Sumi Utsushigawa Shimatsu
August 14, 1928 – August 17, 2019

In her 91 years, Sumi had many unique life experiences that shaped and strengthened her character, outlook, spiritual beliefs, and philosophy. She faced many challenges and came to realize the importance of her inner strength and faith, as well as the value of love and support from family and friends.

Much of Sumi’s life is described in a book, The Train to Crystal City by Jan Jarboe Russell. After the attack on Pearl Harbor, Sumi’s life changed when her father, a photographer, was arrested by the FBI, leaving Sumi and her mother to pack only what they could carry and go: first to the Heart Mountain Relocation Center in Wyoming and then to Crystal City Family Internment Camp in Texas (to be reunited with her father).

Towards the end of the war, the family was eventually repatriated to Japan where they were reunited with Sumi’s 2 stranded sisters. However, homesick for the U.S., Sumi traveled back to the U.S. on her own at the age of 17 and worked as a school girl while she completed high school.

Those wartime years and her mother’s encouragement to make the best of a bad situation forged in Sumi a more positive, outgoing personality. The Crystal City Internment Camp is where she found life-long friends and had a short time to flourish as a young teen despite the harsh climate and limitations of living as a prisoner behind barbed wire.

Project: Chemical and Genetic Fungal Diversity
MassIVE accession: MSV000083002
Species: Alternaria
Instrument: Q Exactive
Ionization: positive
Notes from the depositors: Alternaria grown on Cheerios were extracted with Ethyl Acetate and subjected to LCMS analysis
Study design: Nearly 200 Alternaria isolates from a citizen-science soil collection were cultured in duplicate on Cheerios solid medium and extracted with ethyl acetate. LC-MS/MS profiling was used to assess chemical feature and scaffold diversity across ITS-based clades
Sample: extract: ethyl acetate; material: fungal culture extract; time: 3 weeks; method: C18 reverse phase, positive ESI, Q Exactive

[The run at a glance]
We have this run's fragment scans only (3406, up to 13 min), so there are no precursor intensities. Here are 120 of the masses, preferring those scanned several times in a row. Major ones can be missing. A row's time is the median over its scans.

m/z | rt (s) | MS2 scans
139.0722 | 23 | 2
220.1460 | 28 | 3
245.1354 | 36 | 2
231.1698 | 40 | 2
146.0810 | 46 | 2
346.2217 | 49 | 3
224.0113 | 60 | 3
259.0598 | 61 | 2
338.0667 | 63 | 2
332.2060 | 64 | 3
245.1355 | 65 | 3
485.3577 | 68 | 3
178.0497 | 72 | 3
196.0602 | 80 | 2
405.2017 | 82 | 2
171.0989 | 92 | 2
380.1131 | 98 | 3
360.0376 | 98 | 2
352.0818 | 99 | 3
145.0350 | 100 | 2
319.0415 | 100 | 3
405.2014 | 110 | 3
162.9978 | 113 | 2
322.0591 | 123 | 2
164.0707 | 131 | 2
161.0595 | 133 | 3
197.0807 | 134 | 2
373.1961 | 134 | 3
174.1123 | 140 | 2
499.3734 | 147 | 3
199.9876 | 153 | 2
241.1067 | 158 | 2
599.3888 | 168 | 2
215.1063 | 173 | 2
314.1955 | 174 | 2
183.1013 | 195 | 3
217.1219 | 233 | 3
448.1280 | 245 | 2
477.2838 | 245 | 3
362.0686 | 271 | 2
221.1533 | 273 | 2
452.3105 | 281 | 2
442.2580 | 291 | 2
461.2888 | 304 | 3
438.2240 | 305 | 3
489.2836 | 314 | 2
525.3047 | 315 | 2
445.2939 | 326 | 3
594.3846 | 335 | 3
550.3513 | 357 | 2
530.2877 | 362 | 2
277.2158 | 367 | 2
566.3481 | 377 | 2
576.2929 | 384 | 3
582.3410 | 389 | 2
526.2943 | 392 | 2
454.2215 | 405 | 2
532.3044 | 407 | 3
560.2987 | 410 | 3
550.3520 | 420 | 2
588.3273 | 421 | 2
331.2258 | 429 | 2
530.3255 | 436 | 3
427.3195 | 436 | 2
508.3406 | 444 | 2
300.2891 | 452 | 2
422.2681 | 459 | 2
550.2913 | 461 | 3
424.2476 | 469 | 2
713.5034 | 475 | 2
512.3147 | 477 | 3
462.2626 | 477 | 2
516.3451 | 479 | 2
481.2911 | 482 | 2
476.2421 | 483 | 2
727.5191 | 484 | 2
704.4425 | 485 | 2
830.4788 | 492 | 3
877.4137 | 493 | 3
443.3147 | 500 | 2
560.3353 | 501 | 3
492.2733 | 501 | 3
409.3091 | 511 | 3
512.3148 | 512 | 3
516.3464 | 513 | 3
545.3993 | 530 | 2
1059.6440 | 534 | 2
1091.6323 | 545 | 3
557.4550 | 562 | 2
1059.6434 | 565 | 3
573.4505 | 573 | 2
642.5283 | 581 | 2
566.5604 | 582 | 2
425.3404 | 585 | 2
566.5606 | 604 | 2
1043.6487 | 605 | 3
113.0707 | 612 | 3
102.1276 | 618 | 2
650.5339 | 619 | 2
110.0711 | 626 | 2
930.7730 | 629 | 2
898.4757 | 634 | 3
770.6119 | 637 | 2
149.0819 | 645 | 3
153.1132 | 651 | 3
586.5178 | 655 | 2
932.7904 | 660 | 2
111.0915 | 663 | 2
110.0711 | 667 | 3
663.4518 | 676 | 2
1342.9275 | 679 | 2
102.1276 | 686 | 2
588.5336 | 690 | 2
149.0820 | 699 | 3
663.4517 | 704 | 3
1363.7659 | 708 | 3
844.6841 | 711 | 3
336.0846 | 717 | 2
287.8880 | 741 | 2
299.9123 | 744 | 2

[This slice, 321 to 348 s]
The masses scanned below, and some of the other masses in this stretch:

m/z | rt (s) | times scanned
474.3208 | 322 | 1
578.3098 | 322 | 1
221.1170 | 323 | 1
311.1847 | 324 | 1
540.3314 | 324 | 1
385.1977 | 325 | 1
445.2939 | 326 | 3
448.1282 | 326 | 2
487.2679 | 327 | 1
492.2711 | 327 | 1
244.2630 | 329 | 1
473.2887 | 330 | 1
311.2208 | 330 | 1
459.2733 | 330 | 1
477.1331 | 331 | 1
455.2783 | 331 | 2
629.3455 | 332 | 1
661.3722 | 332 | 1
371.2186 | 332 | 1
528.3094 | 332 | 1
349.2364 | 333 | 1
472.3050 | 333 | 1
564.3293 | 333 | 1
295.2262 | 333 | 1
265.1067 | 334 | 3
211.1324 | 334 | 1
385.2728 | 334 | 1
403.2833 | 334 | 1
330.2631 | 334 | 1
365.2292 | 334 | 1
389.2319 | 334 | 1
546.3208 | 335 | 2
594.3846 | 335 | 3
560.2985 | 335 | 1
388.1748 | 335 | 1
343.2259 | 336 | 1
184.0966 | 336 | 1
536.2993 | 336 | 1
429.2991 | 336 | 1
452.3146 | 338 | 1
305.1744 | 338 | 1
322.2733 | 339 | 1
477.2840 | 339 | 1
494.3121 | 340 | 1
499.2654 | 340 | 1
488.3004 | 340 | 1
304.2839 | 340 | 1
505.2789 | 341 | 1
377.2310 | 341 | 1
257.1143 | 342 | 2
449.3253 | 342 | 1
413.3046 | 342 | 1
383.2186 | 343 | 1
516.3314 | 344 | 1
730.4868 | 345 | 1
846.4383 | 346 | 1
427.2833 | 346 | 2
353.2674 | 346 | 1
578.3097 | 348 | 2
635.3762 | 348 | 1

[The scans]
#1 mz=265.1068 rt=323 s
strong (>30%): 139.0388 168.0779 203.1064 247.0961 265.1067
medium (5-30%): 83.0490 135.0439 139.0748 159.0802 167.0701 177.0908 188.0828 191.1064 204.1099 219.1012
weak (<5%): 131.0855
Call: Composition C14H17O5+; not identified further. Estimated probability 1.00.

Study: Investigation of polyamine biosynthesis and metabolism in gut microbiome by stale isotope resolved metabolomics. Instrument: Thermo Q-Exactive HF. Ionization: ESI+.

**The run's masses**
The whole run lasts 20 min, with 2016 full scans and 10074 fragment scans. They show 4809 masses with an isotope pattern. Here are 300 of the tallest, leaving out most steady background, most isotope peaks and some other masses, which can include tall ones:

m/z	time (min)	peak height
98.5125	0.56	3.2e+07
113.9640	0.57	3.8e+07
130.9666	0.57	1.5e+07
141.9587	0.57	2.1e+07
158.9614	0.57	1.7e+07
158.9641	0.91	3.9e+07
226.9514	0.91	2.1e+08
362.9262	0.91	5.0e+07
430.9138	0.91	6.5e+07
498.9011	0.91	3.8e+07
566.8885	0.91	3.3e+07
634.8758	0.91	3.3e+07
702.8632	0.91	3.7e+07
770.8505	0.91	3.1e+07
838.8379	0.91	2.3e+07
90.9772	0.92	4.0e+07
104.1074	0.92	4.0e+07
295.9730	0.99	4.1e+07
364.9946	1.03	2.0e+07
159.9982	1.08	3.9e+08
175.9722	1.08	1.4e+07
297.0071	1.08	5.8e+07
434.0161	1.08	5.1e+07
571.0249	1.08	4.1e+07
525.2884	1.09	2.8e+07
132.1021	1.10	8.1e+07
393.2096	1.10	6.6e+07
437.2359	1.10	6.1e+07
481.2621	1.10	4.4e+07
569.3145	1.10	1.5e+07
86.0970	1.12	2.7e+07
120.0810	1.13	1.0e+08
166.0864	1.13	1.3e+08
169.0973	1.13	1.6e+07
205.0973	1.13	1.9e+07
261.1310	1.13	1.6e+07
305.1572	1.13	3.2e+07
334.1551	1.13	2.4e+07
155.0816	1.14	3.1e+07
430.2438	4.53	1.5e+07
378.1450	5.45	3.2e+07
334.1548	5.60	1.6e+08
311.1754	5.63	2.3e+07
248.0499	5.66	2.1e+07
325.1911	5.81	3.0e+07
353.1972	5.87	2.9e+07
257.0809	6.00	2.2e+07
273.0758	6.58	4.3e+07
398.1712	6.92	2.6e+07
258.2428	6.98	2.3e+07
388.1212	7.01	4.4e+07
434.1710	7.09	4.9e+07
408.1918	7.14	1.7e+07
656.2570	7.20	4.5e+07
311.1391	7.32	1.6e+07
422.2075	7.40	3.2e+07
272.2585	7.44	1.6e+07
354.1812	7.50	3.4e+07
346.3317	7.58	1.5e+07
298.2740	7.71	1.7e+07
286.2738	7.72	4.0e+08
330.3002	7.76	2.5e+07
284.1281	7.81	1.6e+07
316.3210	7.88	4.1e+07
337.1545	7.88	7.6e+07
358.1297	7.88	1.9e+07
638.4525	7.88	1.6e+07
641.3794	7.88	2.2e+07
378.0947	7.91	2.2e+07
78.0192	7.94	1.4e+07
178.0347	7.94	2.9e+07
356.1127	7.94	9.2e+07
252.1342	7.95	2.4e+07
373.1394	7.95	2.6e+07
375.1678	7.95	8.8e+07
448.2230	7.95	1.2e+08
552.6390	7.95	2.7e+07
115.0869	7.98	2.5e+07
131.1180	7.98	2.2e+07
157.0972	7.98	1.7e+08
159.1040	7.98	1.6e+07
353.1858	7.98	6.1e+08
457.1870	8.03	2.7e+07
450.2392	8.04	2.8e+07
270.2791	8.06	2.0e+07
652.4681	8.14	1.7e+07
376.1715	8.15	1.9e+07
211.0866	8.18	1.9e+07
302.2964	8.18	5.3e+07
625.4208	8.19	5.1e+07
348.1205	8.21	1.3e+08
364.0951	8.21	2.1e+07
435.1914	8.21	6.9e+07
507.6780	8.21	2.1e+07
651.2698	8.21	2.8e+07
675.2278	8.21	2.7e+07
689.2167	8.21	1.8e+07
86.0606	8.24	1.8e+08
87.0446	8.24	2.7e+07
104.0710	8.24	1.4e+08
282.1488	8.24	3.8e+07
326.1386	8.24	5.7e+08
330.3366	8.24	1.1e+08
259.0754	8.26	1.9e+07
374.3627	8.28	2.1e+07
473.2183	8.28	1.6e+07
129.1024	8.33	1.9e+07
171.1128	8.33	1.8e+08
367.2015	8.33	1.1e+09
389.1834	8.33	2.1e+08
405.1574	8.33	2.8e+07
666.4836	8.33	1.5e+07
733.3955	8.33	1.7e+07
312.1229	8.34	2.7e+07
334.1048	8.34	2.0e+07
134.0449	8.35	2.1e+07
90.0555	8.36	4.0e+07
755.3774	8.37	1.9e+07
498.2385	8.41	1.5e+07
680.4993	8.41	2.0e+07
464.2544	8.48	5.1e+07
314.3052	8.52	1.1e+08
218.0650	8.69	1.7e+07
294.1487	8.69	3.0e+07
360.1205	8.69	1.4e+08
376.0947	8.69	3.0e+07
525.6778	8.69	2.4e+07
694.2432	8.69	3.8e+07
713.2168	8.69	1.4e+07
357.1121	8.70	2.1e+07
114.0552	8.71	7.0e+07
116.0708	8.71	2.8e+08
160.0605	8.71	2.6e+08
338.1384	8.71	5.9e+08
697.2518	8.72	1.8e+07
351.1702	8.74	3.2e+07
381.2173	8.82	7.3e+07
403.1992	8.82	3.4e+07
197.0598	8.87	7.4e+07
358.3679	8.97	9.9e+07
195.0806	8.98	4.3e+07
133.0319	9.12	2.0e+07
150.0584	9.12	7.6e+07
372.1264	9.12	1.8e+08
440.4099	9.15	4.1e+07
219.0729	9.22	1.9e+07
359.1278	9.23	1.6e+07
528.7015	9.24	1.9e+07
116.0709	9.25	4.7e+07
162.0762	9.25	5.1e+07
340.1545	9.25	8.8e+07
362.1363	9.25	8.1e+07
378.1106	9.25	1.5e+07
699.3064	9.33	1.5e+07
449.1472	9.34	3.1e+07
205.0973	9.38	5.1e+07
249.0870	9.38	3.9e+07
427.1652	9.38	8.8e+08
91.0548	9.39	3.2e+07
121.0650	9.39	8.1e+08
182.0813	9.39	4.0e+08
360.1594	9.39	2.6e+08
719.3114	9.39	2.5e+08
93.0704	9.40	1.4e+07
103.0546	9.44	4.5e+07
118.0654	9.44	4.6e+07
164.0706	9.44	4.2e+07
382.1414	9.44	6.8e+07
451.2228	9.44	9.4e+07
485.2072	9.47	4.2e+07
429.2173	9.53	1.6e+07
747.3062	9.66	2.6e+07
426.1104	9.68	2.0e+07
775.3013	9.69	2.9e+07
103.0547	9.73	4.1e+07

She worked to keep this unique sense of community alive by helping to found the Crystal City Association after the war. Sumi initiated a newsletter, the Crystal City Chatter as a means of keeping members apprised of events and news, later adding nutrition, health tips, and fun facts. She enjoyed the camaraderie of her friends when they worked on projects, had lunches, picnics, or trips to Las Vegas. In 1979, they went on a pilgrimage to Crystal City.

Sumi was married to Kiyoo Shimatsu and had 6 children together. He encouraged her to go back to school to get a degree in Chiropractics but he passed away not too long after she graduated. Sumi’s career as a doctor of chiropractic gave her great satisfaction and an independence she had never before envisioned for herself.

She had many interests, talents and skills. Her love of animals led to an odd collection of pets over her life. Her artistic talent led to a full scholarship offer which she declined, but she continued sketching and painting throughout her life. She lovingly cultivated her gardens which had fruit trees, redwoods, and bamboo, etc. Sumi practiced tai chi and qi gong, and traveled to China with her practice group to learn qi gong with a master. She also traveled to Japan with a Buddhist bishop who was a mentor and guiding figure in her life.

Sumi is survived by her 6 children, 9 grandchildren and 5 great-grandchildren. She will be sorely missed for her love of life and family, generosity, intuitive guidance, healing skills, and her determination to make the best of all situations.